Until these rules are changed, then, I will be flying as little as possible. The question is: how little is that?

As much as I long for a future of cross-country high speed rail, the estimated $500+ billion price tag puts that solidly in the realm of “pipedream.” To travel to San Francisco, then, as I need to next week, rail is not, realistically, an option. It would take a combination of trains and buses four days to get me across the country, against a door to door transit time of approximately nine hours by air. And if I wanted to actually sleep for the two nights I’d be in transit, the cost of the fare is $936.00 – one way. 

California, then, is regrettably outside my TSA radius. But what are the numbers for regional travel in the North East. While it’s obvious that even high speed rail such as the Acela is slower than the shuttle in absolute transit time – 2:34 minutes by train, typically, against 1:12 by plane – there are a number of things acting to mitigate that apparent advantage. Here’s a quick look at the numbers I came up with. The route is based on door to door times from the Copley Place in Boston to the Westin in Times Square, New York, a trip I have made in the past. 

There are doubtless variables in the above that can be tweaked, from drive times to arrival times at the airport. But generally, it seems likely that the train will take at least thirty minutes longer in terms of elapsed time versus the shuttle, and the delta will probably be closer to an hour. Weather delays are more likely to delay air travel, of course, but they’re far from unheard of on rail. I’m sitting on an idle Acela as I write this, delayed by a tree that hit one of the powerlines.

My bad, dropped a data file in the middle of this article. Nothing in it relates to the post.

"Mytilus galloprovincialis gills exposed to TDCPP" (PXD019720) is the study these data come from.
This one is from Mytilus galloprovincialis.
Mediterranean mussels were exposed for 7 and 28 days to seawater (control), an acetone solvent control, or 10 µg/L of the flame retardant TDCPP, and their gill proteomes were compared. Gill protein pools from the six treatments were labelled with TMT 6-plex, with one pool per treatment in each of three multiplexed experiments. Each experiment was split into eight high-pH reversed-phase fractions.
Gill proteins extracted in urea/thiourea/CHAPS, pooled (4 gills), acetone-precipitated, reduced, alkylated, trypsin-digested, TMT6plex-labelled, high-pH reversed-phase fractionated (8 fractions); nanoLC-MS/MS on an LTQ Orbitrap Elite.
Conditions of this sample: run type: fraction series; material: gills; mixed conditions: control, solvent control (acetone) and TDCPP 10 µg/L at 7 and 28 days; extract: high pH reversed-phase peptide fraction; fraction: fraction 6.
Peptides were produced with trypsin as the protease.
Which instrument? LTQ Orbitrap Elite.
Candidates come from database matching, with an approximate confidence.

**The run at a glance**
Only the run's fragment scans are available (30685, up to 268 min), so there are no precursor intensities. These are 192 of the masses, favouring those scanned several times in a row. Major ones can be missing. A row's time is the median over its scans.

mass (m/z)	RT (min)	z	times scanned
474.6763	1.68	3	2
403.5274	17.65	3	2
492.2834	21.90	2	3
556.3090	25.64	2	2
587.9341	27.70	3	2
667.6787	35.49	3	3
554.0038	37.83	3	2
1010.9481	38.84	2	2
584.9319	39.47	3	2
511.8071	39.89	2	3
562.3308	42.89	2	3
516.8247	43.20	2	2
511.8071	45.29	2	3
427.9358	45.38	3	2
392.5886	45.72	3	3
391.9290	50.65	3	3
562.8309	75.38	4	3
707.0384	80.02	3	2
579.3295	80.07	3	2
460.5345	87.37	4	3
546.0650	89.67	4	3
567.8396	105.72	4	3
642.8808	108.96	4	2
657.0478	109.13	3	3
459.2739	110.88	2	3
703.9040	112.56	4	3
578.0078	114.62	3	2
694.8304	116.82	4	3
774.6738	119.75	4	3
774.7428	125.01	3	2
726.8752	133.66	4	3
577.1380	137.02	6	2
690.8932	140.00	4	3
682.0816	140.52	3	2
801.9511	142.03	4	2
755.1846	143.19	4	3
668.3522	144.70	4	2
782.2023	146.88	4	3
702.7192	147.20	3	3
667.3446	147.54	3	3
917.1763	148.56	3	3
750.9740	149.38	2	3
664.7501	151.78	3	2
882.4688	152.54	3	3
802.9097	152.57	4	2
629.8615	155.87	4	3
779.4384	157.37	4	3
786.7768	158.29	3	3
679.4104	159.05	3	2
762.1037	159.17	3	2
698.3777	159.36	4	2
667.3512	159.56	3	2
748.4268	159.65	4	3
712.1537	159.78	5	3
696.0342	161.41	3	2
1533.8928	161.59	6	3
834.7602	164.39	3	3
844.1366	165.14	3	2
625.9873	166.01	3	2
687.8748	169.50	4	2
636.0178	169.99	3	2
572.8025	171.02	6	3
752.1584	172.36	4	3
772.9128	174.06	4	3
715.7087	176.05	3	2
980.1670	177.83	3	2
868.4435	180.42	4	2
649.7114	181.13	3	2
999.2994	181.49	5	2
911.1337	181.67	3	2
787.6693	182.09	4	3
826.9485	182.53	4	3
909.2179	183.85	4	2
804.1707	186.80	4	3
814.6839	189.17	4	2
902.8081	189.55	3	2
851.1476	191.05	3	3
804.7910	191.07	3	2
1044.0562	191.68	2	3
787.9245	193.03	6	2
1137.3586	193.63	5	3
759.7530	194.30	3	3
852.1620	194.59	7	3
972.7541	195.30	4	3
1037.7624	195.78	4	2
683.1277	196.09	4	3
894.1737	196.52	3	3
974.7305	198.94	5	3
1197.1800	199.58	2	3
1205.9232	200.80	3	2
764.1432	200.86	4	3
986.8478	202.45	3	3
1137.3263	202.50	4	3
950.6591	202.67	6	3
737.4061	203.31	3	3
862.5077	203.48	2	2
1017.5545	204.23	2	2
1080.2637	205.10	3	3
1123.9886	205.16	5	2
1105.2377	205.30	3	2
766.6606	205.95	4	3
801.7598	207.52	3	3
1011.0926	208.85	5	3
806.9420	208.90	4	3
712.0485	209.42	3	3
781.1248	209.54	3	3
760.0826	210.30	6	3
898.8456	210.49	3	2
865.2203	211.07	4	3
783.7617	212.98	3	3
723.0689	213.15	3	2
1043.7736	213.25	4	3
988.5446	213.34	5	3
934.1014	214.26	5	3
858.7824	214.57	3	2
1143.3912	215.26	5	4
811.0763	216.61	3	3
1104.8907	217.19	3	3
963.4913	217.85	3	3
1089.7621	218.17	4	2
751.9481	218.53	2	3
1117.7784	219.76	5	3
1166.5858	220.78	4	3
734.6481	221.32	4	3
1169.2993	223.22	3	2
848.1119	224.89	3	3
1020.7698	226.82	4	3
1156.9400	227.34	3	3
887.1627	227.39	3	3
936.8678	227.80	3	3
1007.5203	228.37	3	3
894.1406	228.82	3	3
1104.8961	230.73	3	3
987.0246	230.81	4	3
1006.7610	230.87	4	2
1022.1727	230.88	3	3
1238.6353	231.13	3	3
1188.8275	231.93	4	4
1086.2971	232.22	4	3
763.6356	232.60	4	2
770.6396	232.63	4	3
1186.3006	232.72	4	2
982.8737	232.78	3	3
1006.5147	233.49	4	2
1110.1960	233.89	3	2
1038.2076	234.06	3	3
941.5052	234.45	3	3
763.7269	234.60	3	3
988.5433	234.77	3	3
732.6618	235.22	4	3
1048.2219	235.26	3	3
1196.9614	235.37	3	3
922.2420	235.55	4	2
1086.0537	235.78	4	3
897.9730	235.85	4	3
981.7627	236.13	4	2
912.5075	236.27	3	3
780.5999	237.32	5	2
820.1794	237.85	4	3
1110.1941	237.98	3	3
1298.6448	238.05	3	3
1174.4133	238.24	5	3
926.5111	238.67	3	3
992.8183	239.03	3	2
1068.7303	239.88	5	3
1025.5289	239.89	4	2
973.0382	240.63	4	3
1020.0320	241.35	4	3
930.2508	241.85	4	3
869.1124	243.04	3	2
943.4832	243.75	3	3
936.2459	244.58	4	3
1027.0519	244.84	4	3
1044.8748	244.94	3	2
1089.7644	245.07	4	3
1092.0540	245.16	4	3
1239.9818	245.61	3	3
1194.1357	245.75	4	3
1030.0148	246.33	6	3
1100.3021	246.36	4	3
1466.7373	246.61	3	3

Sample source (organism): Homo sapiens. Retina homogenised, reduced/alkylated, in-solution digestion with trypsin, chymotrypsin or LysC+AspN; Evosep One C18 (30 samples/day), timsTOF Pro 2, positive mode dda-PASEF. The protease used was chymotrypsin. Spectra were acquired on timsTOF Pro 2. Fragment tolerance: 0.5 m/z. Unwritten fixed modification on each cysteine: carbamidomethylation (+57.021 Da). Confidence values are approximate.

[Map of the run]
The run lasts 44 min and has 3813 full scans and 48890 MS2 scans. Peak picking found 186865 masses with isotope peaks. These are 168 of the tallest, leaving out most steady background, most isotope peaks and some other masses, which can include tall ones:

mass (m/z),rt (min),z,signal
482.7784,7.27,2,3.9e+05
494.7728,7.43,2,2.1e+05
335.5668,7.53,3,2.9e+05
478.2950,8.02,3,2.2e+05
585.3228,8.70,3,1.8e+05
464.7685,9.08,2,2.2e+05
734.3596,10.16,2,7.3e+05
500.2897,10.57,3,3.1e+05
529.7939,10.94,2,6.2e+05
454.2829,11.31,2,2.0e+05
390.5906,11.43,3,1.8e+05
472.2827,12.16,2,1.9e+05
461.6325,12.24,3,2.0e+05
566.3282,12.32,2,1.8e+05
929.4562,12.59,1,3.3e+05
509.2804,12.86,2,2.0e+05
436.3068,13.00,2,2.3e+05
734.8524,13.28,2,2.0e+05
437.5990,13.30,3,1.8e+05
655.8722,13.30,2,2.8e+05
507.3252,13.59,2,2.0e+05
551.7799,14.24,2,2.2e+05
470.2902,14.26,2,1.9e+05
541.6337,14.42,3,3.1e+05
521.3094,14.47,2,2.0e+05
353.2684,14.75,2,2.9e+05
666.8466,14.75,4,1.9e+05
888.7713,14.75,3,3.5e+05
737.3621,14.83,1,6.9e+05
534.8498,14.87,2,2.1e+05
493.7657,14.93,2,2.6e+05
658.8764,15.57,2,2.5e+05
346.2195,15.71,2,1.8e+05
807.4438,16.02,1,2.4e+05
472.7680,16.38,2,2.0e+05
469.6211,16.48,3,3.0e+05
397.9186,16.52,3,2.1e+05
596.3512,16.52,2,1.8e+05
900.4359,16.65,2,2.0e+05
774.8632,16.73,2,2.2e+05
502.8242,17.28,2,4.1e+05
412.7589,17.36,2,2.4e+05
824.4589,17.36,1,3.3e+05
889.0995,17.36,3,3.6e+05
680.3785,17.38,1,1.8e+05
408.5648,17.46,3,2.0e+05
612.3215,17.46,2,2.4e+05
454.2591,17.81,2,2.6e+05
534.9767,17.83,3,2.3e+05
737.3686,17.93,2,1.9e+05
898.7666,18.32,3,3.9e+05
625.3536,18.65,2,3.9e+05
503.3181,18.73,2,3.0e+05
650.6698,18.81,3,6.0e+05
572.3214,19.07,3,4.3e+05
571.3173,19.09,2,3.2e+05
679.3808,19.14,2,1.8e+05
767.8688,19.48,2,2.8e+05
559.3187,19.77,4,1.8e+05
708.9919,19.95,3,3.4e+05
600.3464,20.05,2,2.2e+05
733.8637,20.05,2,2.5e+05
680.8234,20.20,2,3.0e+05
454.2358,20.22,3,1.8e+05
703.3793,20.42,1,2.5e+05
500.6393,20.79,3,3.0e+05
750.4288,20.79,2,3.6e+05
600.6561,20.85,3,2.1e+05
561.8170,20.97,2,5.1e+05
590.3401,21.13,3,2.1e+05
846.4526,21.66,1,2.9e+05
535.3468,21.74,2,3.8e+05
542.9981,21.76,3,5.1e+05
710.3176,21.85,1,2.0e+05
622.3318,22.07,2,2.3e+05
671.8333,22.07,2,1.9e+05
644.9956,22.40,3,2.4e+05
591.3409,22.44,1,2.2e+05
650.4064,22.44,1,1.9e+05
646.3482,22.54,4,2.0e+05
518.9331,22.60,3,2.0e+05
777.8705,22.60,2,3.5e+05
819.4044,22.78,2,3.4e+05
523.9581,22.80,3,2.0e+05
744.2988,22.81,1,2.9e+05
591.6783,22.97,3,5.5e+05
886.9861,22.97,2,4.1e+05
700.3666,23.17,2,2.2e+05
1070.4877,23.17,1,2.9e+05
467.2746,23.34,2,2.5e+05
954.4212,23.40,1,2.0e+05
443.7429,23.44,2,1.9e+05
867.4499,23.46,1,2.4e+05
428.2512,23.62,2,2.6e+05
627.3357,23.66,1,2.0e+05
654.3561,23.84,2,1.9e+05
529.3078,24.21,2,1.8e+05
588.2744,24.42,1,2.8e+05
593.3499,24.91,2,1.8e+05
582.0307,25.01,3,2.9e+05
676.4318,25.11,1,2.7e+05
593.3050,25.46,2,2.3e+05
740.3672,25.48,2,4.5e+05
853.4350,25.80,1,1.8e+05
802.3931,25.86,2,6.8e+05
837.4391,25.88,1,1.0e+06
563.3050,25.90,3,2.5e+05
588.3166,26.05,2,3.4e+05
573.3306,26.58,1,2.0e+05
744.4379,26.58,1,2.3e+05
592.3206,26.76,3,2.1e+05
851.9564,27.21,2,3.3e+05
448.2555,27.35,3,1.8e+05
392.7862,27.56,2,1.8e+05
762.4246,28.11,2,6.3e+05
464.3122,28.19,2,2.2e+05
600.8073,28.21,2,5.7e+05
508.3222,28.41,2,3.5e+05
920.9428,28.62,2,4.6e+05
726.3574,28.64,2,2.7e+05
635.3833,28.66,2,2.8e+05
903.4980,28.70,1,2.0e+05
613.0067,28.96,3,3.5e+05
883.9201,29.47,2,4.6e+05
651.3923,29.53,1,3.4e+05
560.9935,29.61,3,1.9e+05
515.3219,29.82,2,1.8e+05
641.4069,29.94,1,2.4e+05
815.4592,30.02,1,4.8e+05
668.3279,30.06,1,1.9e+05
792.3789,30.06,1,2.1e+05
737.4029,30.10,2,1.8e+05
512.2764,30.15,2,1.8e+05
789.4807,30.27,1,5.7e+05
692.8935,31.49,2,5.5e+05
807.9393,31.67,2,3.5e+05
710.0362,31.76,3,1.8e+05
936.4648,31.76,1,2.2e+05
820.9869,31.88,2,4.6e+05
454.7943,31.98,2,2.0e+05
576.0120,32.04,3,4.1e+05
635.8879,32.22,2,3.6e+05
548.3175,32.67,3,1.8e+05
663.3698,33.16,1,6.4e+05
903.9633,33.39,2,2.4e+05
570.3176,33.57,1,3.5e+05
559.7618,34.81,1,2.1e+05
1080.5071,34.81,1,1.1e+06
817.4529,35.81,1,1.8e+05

The question for travelers then is whether the extra time can be offset. The answer will vary from person to person, of course, but for me the answer is yes. The reasons for this are many.
  • Trains feature both power and wifi: planes on this route are unlikely to have either
  • Train seats are longer, wider and more comfortable
  • Rail doesn’t have restrictions on device usage, unlike air travel which requires passengers to shut down for takeoff and landing
  • Rail does not have TSA screening, so I do not have to take my shoes and belt off, my laptop out, or be subjected to an “enhanced” pat down
  • Due to the lack of screening, I am not restricted from bringing items like bottled water on board
  • Also due to the lack of screening, I do not have to show up for trains an hour ahead of time to board
  • Train stations are generally located in city, so there is no long cab ride waiting for me upon arrival as when flying
For me, then, rail is a preferred method of travel, and it will be as long as the TSA’s new rules remain in place. Based on JetBlue’s currently available fares, then, the TSA has already cost the carrier $329.40 in fares. Given that just in this calendar year 2010 I’ve made 47 trips to 17 cities, that number is likely to only grow over time.  

Rail is not an option for all or even most of my travel, unfortunately. But whenever it is, I will continue to give it my business. Whatever it gives up in time, it gives back in comfort.